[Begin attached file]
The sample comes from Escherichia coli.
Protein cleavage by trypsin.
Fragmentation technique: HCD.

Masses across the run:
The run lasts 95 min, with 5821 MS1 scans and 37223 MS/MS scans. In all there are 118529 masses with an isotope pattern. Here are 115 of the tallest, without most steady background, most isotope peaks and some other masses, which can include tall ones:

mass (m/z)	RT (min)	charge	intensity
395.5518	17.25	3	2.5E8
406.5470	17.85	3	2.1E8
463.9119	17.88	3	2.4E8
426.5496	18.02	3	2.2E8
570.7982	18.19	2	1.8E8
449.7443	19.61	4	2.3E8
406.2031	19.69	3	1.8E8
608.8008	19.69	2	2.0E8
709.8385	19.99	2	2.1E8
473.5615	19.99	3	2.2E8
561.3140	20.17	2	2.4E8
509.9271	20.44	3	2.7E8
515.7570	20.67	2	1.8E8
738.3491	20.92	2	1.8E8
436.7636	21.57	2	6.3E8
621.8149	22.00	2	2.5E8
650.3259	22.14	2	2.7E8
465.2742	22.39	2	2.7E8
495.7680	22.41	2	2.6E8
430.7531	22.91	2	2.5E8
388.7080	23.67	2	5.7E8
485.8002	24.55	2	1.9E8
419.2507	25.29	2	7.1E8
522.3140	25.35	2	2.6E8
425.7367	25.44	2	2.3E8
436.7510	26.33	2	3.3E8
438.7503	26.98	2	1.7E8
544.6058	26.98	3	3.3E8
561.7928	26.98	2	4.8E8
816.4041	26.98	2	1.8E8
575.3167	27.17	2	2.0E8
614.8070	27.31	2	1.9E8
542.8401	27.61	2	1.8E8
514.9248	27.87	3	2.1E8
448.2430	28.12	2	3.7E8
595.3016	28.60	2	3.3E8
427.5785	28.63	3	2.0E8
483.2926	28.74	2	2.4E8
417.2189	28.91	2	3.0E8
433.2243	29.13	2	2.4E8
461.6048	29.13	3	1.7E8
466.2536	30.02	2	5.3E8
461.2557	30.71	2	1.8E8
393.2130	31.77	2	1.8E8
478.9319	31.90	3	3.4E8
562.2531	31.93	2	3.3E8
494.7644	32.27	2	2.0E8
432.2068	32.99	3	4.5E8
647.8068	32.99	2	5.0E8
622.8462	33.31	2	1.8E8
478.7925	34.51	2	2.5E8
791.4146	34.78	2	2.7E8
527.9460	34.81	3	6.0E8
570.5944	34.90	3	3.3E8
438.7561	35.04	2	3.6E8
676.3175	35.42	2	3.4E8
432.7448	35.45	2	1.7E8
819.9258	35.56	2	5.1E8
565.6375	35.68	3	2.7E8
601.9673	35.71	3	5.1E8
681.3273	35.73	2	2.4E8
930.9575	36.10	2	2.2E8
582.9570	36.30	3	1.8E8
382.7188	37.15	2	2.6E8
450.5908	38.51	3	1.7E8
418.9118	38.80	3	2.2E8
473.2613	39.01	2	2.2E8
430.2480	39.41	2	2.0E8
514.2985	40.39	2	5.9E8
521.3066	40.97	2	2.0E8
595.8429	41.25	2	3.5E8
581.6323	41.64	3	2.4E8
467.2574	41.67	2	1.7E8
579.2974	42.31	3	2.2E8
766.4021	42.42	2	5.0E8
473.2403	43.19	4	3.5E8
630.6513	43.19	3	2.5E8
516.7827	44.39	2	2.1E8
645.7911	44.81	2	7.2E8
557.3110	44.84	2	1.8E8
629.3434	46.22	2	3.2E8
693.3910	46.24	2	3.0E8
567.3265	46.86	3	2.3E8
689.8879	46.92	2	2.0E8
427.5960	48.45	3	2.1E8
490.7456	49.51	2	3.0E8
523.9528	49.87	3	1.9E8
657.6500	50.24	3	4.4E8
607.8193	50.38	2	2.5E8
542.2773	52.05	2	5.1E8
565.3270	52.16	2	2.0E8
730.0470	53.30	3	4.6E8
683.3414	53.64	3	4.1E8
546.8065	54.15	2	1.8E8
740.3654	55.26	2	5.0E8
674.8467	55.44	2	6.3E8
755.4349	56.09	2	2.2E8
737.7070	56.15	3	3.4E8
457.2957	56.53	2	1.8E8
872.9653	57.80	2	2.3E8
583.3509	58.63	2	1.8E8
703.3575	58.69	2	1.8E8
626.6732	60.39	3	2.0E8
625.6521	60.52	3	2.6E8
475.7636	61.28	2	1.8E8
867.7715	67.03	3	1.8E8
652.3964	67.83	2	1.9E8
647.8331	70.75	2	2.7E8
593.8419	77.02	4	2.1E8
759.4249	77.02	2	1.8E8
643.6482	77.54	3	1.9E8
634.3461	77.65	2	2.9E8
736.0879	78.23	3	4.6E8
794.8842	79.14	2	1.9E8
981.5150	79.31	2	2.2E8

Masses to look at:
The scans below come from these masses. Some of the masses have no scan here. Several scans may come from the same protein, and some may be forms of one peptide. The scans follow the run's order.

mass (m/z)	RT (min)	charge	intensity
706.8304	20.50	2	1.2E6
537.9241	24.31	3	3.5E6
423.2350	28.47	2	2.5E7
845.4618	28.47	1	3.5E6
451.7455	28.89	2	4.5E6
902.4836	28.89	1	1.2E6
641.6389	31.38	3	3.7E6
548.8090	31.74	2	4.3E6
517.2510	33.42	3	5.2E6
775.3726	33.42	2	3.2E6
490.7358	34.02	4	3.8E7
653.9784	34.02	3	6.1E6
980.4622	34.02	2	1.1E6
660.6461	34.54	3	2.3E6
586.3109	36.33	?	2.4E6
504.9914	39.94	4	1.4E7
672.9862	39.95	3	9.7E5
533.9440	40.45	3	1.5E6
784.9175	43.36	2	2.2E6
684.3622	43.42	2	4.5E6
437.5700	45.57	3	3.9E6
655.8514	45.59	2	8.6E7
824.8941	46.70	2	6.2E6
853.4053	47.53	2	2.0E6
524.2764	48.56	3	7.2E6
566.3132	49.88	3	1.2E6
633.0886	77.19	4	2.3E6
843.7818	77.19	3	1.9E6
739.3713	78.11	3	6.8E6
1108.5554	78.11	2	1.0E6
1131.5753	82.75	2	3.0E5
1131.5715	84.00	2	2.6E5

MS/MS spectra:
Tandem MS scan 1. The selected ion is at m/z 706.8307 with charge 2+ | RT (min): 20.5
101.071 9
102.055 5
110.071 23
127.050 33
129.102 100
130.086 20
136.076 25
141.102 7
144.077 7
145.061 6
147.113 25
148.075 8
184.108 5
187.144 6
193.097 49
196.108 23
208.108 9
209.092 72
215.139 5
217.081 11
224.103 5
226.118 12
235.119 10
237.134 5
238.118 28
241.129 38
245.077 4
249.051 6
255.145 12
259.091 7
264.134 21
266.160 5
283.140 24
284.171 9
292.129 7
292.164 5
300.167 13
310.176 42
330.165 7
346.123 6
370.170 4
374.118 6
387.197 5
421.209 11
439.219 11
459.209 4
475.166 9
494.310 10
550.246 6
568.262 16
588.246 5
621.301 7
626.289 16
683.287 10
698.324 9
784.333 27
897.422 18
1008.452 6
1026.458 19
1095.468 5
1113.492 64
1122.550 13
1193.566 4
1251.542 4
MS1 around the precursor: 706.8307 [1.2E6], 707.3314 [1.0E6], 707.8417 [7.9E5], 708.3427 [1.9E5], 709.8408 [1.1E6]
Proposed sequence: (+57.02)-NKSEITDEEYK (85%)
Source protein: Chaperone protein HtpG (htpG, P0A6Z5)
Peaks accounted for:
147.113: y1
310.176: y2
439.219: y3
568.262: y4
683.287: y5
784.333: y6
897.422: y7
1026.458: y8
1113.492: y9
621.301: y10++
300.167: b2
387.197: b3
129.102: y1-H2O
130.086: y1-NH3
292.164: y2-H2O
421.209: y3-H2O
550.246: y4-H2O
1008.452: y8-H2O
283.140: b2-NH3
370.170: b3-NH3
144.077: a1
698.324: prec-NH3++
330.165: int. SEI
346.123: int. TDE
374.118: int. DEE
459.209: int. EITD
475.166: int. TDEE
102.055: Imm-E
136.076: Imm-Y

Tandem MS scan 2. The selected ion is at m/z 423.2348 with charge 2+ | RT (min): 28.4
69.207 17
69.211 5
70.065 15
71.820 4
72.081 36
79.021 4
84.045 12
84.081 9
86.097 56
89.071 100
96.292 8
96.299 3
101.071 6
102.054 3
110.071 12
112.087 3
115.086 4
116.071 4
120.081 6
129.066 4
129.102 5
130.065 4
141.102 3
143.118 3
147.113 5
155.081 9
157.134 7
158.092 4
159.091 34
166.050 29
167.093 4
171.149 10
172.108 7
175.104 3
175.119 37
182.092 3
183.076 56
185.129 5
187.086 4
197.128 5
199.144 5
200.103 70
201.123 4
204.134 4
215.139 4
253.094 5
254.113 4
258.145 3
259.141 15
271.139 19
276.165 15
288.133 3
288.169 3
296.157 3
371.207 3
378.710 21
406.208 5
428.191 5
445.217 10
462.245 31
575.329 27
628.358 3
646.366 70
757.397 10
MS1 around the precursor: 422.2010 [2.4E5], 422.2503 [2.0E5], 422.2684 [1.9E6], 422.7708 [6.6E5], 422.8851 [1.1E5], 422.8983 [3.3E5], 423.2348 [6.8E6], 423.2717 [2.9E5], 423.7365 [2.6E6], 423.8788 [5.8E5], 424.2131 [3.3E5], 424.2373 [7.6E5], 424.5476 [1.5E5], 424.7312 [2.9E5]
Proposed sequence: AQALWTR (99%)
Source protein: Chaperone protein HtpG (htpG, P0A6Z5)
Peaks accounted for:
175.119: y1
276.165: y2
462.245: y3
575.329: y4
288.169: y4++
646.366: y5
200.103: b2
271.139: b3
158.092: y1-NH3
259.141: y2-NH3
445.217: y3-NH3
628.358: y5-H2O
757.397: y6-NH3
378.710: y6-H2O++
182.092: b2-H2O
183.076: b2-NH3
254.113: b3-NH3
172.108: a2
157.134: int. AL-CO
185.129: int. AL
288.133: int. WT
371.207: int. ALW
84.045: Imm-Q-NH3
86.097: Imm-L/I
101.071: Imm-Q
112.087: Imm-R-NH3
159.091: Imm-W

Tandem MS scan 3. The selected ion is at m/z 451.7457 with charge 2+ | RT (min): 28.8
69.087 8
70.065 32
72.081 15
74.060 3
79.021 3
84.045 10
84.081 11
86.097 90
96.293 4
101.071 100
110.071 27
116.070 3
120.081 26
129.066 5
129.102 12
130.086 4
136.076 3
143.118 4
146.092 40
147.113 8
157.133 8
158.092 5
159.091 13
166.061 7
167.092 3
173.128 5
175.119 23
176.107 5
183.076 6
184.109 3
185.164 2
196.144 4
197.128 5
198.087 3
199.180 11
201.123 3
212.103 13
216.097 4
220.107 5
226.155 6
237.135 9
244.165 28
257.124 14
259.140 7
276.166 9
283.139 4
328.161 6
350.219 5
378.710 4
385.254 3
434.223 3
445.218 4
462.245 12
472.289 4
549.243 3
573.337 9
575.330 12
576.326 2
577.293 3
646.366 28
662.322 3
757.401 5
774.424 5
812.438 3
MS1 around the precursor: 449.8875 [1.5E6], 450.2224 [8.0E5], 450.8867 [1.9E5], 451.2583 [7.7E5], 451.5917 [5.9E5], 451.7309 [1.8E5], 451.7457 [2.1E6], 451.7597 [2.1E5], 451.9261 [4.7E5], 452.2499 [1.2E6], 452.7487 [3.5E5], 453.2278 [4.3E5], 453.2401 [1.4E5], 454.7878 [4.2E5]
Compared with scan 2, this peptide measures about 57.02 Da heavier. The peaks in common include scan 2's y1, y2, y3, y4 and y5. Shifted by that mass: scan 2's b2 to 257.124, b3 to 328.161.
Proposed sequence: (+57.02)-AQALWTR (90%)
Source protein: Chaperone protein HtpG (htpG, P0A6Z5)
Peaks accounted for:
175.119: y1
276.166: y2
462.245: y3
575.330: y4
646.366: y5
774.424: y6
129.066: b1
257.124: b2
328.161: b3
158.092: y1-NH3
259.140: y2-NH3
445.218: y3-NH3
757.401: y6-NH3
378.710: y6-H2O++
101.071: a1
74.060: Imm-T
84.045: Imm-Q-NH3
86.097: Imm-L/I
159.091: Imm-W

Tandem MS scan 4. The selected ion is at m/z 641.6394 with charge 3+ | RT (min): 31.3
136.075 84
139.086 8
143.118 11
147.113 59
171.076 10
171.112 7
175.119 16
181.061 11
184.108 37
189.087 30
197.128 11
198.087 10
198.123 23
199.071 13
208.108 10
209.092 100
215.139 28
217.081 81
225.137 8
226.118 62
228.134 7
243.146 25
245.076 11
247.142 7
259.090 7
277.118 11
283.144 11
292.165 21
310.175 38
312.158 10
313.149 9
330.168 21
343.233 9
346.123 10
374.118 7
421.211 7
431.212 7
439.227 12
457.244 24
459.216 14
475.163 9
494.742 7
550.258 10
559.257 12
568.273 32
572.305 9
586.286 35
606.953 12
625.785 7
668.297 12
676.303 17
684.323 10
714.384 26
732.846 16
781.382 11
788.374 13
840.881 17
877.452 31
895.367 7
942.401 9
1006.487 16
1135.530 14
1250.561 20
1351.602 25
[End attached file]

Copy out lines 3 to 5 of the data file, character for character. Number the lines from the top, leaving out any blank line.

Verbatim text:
Fragmentation technique: HCD.

Masses across the run:
The run lasts 95 min, with 5821 MS1 scans and 37223 MS/MS scans. In all there are 118529 masses with an isotope pattern. Here are 115 of the tallest, without most steady background, most isotope peaks and some other masses, which can include tall ones: